Under section 58-5, any supply, acquisition or importation made by an entity in the capacity of a representative of another entity, that is an incapacitated entity (IE) is a supply, acquisition or importation by the other (incapacitated) entity.

Under paragraph 58-10(1)(a) and (c), a representative is liable to pay any GST that the IE would, but for this section, be liable to pay on a taxable supply and has any adjustment that the IE would, but for this section, be entitled to, to the extent that the making of the supply or adjustment is within the scope of the representatives responsibility or authority for managing the incapacitated entity’s affairs.

“Incapacitated entity” is defined in section 195-1 to include:

      ...

      (b) an entity that is in …receivership

      (c) an entity that has a representative

“Representative” is defined in section195-1 to include:

      ...

      (c) a receiver

      ...

Accordingly, you meet the definition of representative and the partnership meets the definition of an incapacitated entity.

Division 75

On ddmmyyyy, the partnership acquired land as tenants in common.

Clause x of the Deed dated ddmmyyyy, defines the Syndicate as the group of Owners who own the property as tenants in common. The recitals to the Agreement collectively refer to Entity C and Entity B as the “Owners”.

In clause x of the Agreement, the Owners acknowledge that the syndicate will be classified as a tax law partnership.

However, we consider Entity B and Entity C were carrying on a business as partners and as such were a general law partnership for the following reasons:

    (a) The Deed entered into by Entity B and Entity C states:

        ● the purpose is to own and operate

        ● the syndicate is ‘the group of owners who own the property as tenants in common’

        ● a Syndicate Account will be established on trust for the Owners

        ● the income received must be deposited in the Syndicate Account and will be used to service the debt of the Syndicate; outgoings may be paid from income or capital in the Syndicate Account. (Clauses x and x).

    (b) Attachments to a Memorandum state that:

        ● Entity B and Entity C

        ● are the Scheme operator which

            ● agrees to grant the lease to the resident in consideration of the resident agreeing to pay the scheme operator the amount

        ● were registered with the Government as the operator of the building

        ● have obligations which are joint and several

Entity B and Entity C registered for GST as a partnership effective from ddmmyyyy.

Following appointment of Receivers and Managers to Entity B and Entity C on ddmmyyyy, the GST registration of the partnership was cancelled on ddmmyyyy.

Although general dissolution of a partnership occurs on the bankruptcy of a partner, the partnership is deemed to continue for the purposes of winding up.

Partners may continue to carry on the enterprise of the partnership during its winding up. The definition of carrying on an enterprise includes doing anything in the course or termination of the enterprise. Activities that are carried out as part of the winding up are in ‘carrying on an enterprise’. Realising business assets as part of winding up a partnership involves the partnership making supplies in the course or furtherance of an enterprise that it carries on.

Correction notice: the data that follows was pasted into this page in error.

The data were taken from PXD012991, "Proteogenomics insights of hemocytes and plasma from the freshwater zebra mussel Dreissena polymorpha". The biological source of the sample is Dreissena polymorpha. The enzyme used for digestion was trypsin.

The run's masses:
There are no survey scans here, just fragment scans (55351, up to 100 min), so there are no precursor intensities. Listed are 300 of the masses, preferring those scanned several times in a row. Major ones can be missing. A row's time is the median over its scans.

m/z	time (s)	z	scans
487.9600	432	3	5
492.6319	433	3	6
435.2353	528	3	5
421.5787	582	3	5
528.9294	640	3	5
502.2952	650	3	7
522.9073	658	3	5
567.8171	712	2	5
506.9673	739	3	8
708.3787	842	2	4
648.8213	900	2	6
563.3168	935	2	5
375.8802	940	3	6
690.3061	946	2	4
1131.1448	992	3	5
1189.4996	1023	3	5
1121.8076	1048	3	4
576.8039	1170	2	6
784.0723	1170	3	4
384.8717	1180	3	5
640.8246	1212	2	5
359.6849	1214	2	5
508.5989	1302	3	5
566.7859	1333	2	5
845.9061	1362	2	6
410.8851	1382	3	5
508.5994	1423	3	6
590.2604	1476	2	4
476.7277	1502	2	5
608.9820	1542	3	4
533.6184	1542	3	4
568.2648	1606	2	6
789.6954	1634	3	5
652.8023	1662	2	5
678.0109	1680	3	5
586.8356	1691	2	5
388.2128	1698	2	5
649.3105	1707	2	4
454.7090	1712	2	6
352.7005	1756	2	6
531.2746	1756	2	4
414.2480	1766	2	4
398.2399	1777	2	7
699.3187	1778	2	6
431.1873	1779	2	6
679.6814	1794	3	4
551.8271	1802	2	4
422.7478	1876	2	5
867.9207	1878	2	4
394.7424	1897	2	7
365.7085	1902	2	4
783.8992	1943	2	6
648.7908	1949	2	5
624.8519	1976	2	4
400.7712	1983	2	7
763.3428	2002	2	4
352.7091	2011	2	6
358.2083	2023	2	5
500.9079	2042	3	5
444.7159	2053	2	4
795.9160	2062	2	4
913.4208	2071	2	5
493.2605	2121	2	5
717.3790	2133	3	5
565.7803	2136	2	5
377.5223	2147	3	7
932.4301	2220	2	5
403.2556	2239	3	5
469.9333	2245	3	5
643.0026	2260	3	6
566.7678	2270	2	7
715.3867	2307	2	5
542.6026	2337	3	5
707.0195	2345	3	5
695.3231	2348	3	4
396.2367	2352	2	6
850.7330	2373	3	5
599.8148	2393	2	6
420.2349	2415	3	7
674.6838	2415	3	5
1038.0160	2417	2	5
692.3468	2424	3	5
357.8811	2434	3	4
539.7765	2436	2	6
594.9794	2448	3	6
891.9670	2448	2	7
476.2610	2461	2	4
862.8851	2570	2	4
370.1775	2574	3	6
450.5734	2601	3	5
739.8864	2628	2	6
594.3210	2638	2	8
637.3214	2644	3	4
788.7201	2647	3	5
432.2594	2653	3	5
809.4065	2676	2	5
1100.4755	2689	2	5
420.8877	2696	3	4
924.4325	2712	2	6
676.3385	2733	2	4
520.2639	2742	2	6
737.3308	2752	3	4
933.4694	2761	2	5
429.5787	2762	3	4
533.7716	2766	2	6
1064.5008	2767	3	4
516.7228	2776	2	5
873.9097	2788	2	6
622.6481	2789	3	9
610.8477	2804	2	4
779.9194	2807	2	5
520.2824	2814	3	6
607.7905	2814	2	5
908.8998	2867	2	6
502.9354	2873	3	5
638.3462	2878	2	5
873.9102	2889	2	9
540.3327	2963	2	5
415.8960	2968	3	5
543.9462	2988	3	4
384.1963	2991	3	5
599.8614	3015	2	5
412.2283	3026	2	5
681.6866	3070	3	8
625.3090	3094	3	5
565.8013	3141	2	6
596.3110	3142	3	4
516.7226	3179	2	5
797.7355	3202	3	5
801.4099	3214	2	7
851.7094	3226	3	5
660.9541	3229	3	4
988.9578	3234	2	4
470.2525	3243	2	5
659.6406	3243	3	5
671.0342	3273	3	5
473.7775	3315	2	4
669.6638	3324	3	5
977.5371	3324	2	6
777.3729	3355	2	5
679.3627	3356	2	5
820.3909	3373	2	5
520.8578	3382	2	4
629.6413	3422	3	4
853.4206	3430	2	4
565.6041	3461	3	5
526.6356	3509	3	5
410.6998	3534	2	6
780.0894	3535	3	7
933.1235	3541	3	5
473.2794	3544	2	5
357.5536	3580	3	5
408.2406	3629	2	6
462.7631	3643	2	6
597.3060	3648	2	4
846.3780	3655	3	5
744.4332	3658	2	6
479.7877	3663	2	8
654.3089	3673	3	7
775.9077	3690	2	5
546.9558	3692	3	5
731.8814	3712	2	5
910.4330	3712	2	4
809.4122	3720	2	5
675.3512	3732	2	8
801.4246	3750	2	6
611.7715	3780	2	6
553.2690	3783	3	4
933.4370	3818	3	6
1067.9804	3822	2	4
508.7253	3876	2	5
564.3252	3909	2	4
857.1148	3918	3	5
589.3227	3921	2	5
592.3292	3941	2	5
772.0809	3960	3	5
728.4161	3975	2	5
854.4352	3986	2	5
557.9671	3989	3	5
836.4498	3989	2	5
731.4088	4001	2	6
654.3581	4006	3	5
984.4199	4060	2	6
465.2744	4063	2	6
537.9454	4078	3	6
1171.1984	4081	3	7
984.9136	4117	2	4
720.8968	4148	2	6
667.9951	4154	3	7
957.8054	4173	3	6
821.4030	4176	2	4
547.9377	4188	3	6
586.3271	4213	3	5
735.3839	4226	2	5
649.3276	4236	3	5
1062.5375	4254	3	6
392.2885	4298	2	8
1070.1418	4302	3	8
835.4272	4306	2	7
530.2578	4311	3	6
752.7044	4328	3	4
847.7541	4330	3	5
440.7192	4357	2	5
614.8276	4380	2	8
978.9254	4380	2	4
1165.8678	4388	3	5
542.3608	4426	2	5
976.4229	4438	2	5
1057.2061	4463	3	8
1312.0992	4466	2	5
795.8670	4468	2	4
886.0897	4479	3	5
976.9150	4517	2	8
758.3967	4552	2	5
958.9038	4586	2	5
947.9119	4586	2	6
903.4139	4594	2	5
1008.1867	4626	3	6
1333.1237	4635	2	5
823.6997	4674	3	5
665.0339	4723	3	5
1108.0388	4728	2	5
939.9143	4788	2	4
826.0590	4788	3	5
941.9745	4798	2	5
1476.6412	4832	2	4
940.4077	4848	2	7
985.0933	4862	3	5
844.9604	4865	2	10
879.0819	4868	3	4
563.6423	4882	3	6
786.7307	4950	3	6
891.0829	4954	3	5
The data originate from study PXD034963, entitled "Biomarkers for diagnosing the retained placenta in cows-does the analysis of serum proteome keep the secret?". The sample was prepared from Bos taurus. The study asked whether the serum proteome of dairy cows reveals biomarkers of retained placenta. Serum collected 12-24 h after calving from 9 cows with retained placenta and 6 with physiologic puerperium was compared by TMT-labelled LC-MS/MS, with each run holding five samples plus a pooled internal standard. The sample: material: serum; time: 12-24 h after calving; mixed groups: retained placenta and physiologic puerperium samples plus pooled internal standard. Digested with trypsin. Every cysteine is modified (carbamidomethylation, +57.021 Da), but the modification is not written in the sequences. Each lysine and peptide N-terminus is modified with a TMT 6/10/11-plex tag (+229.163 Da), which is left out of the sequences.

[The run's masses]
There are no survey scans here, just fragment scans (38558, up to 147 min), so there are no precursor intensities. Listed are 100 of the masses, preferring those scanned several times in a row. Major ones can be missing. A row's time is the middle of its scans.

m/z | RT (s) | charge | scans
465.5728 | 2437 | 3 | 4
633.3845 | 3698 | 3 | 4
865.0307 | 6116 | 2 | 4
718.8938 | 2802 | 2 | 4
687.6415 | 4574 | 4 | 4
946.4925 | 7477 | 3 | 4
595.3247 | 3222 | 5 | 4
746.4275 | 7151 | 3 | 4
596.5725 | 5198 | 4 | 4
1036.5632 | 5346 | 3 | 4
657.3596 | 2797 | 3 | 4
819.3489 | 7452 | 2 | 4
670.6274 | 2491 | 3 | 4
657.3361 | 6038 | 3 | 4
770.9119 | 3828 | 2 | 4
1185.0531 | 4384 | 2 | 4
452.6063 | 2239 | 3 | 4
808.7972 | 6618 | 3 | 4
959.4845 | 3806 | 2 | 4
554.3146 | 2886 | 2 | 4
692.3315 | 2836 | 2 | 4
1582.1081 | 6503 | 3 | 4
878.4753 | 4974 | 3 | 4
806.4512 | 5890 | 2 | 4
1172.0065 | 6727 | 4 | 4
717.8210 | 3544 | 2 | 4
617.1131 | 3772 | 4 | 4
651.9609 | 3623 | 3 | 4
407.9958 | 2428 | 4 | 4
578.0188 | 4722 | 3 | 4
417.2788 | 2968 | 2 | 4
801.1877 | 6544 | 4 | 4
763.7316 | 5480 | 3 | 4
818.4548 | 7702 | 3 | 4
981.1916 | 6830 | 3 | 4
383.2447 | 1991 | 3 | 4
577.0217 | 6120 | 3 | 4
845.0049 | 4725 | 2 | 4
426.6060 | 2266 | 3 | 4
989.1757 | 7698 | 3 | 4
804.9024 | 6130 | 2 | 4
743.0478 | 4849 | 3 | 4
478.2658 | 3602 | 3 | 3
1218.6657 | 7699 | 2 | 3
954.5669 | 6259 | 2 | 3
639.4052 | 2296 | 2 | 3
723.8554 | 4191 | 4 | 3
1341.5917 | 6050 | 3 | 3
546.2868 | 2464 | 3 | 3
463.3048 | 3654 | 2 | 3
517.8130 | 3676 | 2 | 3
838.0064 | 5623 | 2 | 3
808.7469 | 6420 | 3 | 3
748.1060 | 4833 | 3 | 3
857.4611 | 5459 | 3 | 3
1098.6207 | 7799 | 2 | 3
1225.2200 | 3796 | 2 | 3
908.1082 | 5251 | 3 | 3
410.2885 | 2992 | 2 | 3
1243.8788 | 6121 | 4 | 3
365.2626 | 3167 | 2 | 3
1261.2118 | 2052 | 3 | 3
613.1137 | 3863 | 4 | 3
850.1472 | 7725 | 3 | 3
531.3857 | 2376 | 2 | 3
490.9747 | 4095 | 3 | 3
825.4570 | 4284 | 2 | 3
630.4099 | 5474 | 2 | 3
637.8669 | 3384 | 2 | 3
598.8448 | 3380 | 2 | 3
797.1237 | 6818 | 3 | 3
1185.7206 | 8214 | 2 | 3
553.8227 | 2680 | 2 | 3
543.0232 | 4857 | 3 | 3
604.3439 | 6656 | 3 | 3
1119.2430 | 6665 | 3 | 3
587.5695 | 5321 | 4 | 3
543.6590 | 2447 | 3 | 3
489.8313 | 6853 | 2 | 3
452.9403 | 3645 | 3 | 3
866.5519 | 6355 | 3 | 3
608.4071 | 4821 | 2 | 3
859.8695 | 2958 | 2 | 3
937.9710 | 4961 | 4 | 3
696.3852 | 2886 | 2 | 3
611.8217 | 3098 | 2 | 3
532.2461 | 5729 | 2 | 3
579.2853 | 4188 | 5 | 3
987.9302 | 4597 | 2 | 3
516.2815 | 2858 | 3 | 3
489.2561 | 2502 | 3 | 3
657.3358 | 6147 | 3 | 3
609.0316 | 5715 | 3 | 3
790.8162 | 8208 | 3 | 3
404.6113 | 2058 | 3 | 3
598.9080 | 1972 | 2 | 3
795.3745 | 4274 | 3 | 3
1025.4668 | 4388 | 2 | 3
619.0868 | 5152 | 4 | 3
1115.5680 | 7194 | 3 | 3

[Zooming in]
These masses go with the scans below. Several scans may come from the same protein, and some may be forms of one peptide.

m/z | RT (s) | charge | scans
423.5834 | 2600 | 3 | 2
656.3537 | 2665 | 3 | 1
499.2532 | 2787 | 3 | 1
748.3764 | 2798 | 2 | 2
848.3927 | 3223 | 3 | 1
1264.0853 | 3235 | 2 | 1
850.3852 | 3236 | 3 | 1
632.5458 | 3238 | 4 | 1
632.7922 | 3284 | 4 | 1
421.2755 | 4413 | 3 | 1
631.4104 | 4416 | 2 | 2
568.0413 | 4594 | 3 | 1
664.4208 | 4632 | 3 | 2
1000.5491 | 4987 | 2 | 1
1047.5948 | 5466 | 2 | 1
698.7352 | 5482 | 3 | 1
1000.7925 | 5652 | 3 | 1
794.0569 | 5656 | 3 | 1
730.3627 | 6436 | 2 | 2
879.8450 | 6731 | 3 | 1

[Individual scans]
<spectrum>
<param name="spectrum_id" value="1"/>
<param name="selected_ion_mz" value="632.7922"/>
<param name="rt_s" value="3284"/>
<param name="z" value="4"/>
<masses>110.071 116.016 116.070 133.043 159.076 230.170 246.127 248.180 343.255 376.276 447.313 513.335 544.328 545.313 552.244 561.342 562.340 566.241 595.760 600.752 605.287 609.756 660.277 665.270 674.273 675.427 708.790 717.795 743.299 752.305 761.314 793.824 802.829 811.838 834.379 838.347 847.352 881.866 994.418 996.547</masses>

The scope of the Receivers’ appointment includes that the whole of the property assets and rights of the business are charged and that the receiver may be appointed to carry on the business of the chargor, doing all things the chargor might do in the ordinary conduct of its business for the protection or improvement of the charged property.

In this case, the operations continued for a number of years after appointment of the Receivers and Managers and it was the business and assets which were the subject of the Contract of Sale. As such, it is considered that the partnership’s enterprise continued.

No information has been provided in regard to the supplies made by the partnership however, as it was carrying on an enterprise following appointment of the Receivers and Managers, the partnership was required to be registered if its turnover met the registration turnover threshold (currently $75 000).

If the partnership was required to be registered all the requirements of section 9-5 were met and a taxable supply of the building was made.

In the alternative, if the partnership was not required to be registered; a taxable supply of the real property was not made.

You were appointed as Receivers and Managers over the assets, rights and business of the partnership. Pursuant to section 58-20, if the partnership was required to be registered, you were also required to be registered.

If you were required to be registered, Division 75 will allow you to use of the margin scheme to calculate the GST payable on the supply of the building where certain requirements are met.

Margin scheme

Under subsection 75-5(1), you may apply the margin scheme if you and the recipient of the supply have agreed in writing that the margin scheme is to apply and you make a taxable supply of real property by:

      (a) selling a freehold interest in land;